Publisher: Five Star Publishing
Pub Date: August 18, 2021
Pages: 336 pages
With Lincoln County teetering on the edge of lawless turmoil, small rancher Wes Bracken avoids taking sides, but his goal is complicated by his devotion to what he sees as justice and by his friendship with William H. Bonney, who’s developing a reputation as Billy the Kid.
As Lincoln County devolves into explosive violence, Bracken must skirt the edge of the law to guarantee the survival of his family, his spread, and his dream. But dangers abound from both factions for a man refusing to take sides. Before the Lincoln County War culminates on the banks of the Rio Bonito during a five-day shootout in Lincoln, Bracken is accused of being both a vigilante and a rustler. As the law stands idly by, Bracken’s ranch is torched, and his wife is assaulted by the notorious outlaw Jesse Evans. Survival trumps vengeance, though, as Bracken tries to outlast the dueling factions aimed at destroying him.
At every turn Bracken must counter the devious ploys of both factions and fight against lawmen and a court system skewed to protect the powerful and politically connected. Against overwhelming odds, Bracken challenges the wicked forces arrayed against him in hopes of a better life for himself, for his family, and for New Mexico Territory. And throughout it all, Bracken stands in the growing shadow of his sometime pal, Billy the Kid.
Clueless Gent’s Rating for Rio Bonito
Rio Bonito is a very enjoyable and entertaining read. The characters and their relationships push this story beyond the summit where similar stories end. The story is set in the mid-1800s, but the corruption it identifies is as much a part of our country’s story as the Civil War, the Gold Rush, and similar events.
The story follows our protagonist, Wes Bracken, as he tries to take care of his family, manage his ranch, and at the same time try to remain neutral in the corruption of Lincoln County, in the New Mexico Territory. Wes is usually accompanied by his right-hand man, Jace Cousins.
To add a little more meaning to this premise, Lincoln County is quickly becoming the most corrupt county in the nation, and Wes Bracken is known by many as the most honest man in the county.
I admit, corruption and lawlessness in the Old West is nothing new, but the premise is where any stereotype ends, in my opinion. I found the characters in this story, both good and bad, to be unique. However, the relationships between the characters is really what drew me into this story.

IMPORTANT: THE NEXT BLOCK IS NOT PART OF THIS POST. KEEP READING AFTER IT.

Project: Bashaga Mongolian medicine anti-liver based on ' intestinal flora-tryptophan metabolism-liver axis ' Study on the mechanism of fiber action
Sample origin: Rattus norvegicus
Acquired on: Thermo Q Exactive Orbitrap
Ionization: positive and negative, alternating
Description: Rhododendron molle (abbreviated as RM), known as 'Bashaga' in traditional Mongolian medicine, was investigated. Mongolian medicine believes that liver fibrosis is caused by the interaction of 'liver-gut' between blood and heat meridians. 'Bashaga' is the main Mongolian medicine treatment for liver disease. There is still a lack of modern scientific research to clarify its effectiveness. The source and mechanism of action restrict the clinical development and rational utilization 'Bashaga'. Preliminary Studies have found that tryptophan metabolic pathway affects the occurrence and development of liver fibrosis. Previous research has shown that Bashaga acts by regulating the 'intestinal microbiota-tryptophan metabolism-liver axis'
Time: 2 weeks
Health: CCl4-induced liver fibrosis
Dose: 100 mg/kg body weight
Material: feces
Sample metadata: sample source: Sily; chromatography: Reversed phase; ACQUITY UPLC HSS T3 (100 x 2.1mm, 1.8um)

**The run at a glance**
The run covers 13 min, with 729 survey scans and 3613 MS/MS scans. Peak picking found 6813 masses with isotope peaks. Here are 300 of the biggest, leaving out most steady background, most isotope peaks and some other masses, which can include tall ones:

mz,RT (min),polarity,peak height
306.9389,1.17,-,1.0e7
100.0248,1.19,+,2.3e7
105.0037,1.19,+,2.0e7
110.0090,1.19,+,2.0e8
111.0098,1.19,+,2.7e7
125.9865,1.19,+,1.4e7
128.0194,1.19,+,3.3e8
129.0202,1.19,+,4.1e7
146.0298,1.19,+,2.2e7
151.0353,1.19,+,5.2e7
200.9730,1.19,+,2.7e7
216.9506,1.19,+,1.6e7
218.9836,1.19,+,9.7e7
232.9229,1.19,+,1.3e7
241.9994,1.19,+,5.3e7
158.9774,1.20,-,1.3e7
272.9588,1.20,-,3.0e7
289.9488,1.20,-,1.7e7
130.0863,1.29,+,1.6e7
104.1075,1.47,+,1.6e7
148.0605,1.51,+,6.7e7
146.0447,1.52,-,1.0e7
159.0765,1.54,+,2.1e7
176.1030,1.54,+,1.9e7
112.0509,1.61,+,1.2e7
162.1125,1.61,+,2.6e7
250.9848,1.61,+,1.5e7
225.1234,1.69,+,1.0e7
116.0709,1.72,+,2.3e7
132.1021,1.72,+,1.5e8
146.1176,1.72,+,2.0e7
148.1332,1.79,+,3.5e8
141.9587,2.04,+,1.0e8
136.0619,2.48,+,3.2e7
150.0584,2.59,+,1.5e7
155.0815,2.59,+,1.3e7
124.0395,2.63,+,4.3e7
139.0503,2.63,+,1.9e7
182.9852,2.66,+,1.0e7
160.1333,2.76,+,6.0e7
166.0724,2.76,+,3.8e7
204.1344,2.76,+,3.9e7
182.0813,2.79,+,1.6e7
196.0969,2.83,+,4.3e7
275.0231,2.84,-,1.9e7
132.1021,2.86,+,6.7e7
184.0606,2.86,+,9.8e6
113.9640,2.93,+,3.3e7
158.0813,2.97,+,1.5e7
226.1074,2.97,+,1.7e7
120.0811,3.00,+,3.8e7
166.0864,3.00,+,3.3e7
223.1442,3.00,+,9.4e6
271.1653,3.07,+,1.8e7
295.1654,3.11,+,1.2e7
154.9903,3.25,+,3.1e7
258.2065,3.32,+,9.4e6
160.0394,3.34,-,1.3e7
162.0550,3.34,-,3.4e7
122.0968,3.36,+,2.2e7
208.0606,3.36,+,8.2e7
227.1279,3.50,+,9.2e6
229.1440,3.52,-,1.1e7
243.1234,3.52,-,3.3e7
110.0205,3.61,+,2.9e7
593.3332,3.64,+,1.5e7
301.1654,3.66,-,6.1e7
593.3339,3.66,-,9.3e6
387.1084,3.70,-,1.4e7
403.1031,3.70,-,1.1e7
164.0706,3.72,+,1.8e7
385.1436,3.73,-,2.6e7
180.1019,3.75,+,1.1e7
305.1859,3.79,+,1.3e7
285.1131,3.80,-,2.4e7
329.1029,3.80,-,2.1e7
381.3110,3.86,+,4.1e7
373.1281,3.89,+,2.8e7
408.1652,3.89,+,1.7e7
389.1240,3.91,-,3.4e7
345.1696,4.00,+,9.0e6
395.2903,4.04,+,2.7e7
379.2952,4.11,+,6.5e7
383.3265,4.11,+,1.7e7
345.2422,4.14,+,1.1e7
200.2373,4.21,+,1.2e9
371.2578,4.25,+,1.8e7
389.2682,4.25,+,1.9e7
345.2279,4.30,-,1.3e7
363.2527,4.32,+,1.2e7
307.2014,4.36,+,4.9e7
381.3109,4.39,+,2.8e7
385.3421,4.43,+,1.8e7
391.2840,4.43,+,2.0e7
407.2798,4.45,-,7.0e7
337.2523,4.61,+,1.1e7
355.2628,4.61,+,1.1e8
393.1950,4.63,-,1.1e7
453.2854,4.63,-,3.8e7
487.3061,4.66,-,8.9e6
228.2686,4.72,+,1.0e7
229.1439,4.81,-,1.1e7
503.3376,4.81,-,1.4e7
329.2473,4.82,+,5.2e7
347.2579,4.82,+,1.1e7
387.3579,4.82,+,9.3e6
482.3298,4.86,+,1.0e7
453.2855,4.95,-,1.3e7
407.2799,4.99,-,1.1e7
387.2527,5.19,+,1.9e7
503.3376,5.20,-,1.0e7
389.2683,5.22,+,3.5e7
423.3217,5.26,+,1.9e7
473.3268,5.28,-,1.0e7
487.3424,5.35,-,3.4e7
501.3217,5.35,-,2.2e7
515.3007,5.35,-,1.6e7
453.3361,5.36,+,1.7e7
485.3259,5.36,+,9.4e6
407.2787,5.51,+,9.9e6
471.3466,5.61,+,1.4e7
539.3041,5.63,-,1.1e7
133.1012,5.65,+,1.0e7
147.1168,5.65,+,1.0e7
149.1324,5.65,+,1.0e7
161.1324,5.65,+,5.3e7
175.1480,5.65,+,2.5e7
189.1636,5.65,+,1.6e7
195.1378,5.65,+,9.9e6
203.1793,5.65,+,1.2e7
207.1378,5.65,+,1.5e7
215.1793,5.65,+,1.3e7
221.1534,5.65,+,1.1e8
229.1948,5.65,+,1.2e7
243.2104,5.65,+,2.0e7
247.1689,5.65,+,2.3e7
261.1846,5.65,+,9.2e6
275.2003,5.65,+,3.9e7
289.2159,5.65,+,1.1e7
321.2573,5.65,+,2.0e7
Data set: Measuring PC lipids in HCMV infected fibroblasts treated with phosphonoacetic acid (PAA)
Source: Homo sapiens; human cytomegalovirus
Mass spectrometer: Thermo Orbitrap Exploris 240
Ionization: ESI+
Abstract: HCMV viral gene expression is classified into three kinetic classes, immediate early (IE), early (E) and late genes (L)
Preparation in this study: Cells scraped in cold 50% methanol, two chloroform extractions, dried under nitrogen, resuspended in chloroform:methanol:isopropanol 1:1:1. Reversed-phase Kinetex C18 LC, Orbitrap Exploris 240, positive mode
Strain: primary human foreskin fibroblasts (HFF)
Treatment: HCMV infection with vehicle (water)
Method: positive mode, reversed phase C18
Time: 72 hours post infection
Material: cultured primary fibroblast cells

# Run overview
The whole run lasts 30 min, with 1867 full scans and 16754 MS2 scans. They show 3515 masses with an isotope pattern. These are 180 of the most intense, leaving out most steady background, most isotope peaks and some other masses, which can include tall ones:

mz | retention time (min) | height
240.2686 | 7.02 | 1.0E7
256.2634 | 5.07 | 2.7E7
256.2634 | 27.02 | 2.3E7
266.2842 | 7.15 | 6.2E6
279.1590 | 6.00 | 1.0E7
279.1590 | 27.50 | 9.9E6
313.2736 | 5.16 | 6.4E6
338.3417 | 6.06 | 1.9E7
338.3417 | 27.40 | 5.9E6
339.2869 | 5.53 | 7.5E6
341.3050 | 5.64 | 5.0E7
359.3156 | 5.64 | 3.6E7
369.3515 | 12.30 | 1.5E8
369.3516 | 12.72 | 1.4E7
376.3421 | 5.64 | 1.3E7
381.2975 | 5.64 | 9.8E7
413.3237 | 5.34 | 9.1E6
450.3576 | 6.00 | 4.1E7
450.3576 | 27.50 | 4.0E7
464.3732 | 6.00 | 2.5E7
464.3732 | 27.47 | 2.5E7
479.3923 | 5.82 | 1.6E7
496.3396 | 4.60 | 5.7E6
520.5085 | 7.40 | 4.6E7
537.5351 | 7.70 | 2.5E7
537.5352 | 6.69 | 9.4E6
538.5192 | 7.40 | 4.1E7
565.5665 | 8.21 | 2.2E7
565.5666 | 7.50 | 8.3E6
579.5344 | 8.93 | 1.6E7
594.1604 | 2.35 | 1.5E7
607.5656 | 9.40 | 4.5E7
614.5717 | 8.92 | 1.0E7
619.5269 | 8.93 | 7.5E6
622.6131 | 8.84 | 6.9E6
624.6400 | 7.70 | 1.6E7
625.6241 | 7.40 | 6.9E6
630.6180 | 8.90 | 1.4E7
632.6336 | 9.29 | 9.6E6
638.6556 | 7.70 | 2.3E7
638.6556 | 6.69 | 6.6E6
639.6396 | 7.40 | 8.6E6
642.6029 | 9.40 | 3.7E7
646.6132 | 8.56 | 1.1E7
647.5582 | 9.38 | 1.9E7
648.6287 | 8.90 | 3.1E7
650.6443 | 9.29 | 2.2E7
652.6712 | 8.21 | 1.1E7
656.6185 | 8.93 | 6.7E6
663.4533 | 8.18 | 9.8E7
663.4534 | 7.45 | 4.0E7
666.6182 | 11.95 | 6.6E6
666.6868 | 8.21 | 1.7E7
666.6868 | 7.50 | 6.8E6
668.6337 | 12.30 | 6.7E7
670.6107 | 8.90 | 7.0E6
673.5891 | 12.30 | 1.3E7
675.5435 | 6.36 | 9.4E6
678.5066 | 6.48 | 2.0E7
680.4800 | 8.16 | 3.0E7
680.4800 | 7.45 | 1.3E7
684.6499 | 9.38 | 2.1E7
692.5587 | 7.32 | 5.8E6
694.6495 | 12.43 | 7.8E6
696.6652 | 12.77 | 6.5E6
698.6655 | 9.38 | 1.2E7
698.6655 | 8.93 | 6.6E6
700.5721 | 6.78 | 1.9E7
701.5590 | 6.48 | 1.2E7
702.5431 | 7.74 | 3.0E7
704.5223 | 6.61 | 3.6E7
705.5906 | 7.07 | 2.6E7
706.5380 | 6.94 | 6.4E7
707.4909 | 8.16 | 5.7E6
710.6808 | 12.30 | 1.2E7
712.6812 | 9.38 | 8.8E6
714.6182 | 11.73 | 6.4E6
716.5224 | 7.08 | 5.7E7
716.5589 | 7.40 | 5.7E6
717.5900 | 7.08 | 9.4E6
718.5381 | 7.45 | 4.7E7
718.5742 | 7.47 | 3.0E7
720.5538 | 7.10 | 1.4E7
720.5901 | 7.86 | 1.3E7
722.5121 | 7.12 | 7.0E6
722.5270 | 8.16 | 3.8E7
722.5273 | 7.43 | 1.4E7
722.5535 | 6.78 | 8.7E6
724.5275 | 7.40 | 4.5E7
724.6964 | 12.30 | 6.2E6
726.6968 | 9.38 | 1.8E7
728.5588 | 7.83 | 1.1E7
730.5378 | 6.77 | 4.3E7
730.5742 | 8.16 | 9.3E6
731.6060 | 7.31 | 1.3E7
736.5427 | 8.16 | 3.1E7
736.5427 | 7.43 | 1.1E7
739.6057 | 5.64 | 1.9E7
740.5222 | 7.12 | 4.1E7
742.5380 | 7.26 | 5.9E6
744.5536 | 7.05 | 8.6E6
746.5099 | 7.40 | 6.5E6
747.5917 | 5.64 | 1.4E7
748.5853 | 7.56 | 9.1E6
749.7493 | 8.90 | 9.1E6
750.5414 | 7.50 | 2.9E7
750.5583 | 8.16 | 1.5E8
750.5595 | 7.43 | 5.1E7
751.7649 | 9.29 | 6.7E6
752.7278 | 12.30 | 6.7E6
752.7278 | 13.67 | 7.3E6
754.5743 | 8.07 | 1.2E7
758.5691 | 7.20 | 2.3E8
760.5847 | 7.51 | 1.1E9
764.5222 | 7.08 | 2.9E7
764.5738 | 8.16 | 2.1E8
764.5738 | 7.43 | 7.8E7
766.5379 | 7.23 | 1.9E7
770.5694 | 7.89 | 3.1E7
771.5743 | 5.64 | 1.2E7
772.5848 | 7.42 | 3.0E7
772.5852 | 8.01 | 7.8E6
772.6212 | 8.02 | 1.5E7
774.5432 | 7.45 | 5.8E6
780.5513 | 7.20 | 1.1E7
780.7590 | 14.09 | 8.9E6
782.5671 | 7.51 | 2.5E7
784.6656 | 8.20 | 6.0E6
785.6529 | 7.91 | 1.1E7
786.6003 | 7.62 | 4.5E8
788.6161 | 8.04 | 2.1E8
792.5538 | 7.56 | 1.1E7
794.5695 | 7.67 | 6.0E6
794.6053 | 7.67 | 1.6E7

Wes and Jace appear in almost every scene, so by the end of the story the reader is pretty familiar with them. Although they are not kin, it is obvious that they are very close. The story does not identify how they met – or if it does I don’t remember it – but that may be covered in the first book of the trilogy. That being said, I also want to point out that this story is fully inclusive. I do not feel like I didn’t get enough information from this story to thoroughly enjoy it. I did.
The best way that I can describe the relationship between Wes and Jace is to compare it to the relationship between the characters of Charles Ingalls and Isaiah Edwards in the television series Little House on the Prairie. Indeed, it is a very special relationship, and it greatly contributed to my enjoyment of the story.
I thought the author had a remarkable was of keeping his description fresh. This is how Preston Lewis described one of the characters:
“A tall, lean man, he sat easy in the saddle with a carefree demeanor, though his brown eyes broached no nonsense and his lips had a peculiar curl at the corners as if he was always smiling. His cleft chin matched the gap between his two front teeth when he smiled.”
There are a number of characters that I encourage you to read about. Among them, William Bonney has more than just a minor role. In history, William is better known as Billy the Kid. I was very intrigued by Billy. I don’t know how much of his personality quirks were true, but they were sure entertaining.
My only criticism of the story is the ending. Although there was definitely a climax, I thought the ending was soft. However, it certainly paved the way for the third book in the trilogy. I will definitely have to read that one so I can find out how the Lincoln County saga really ends.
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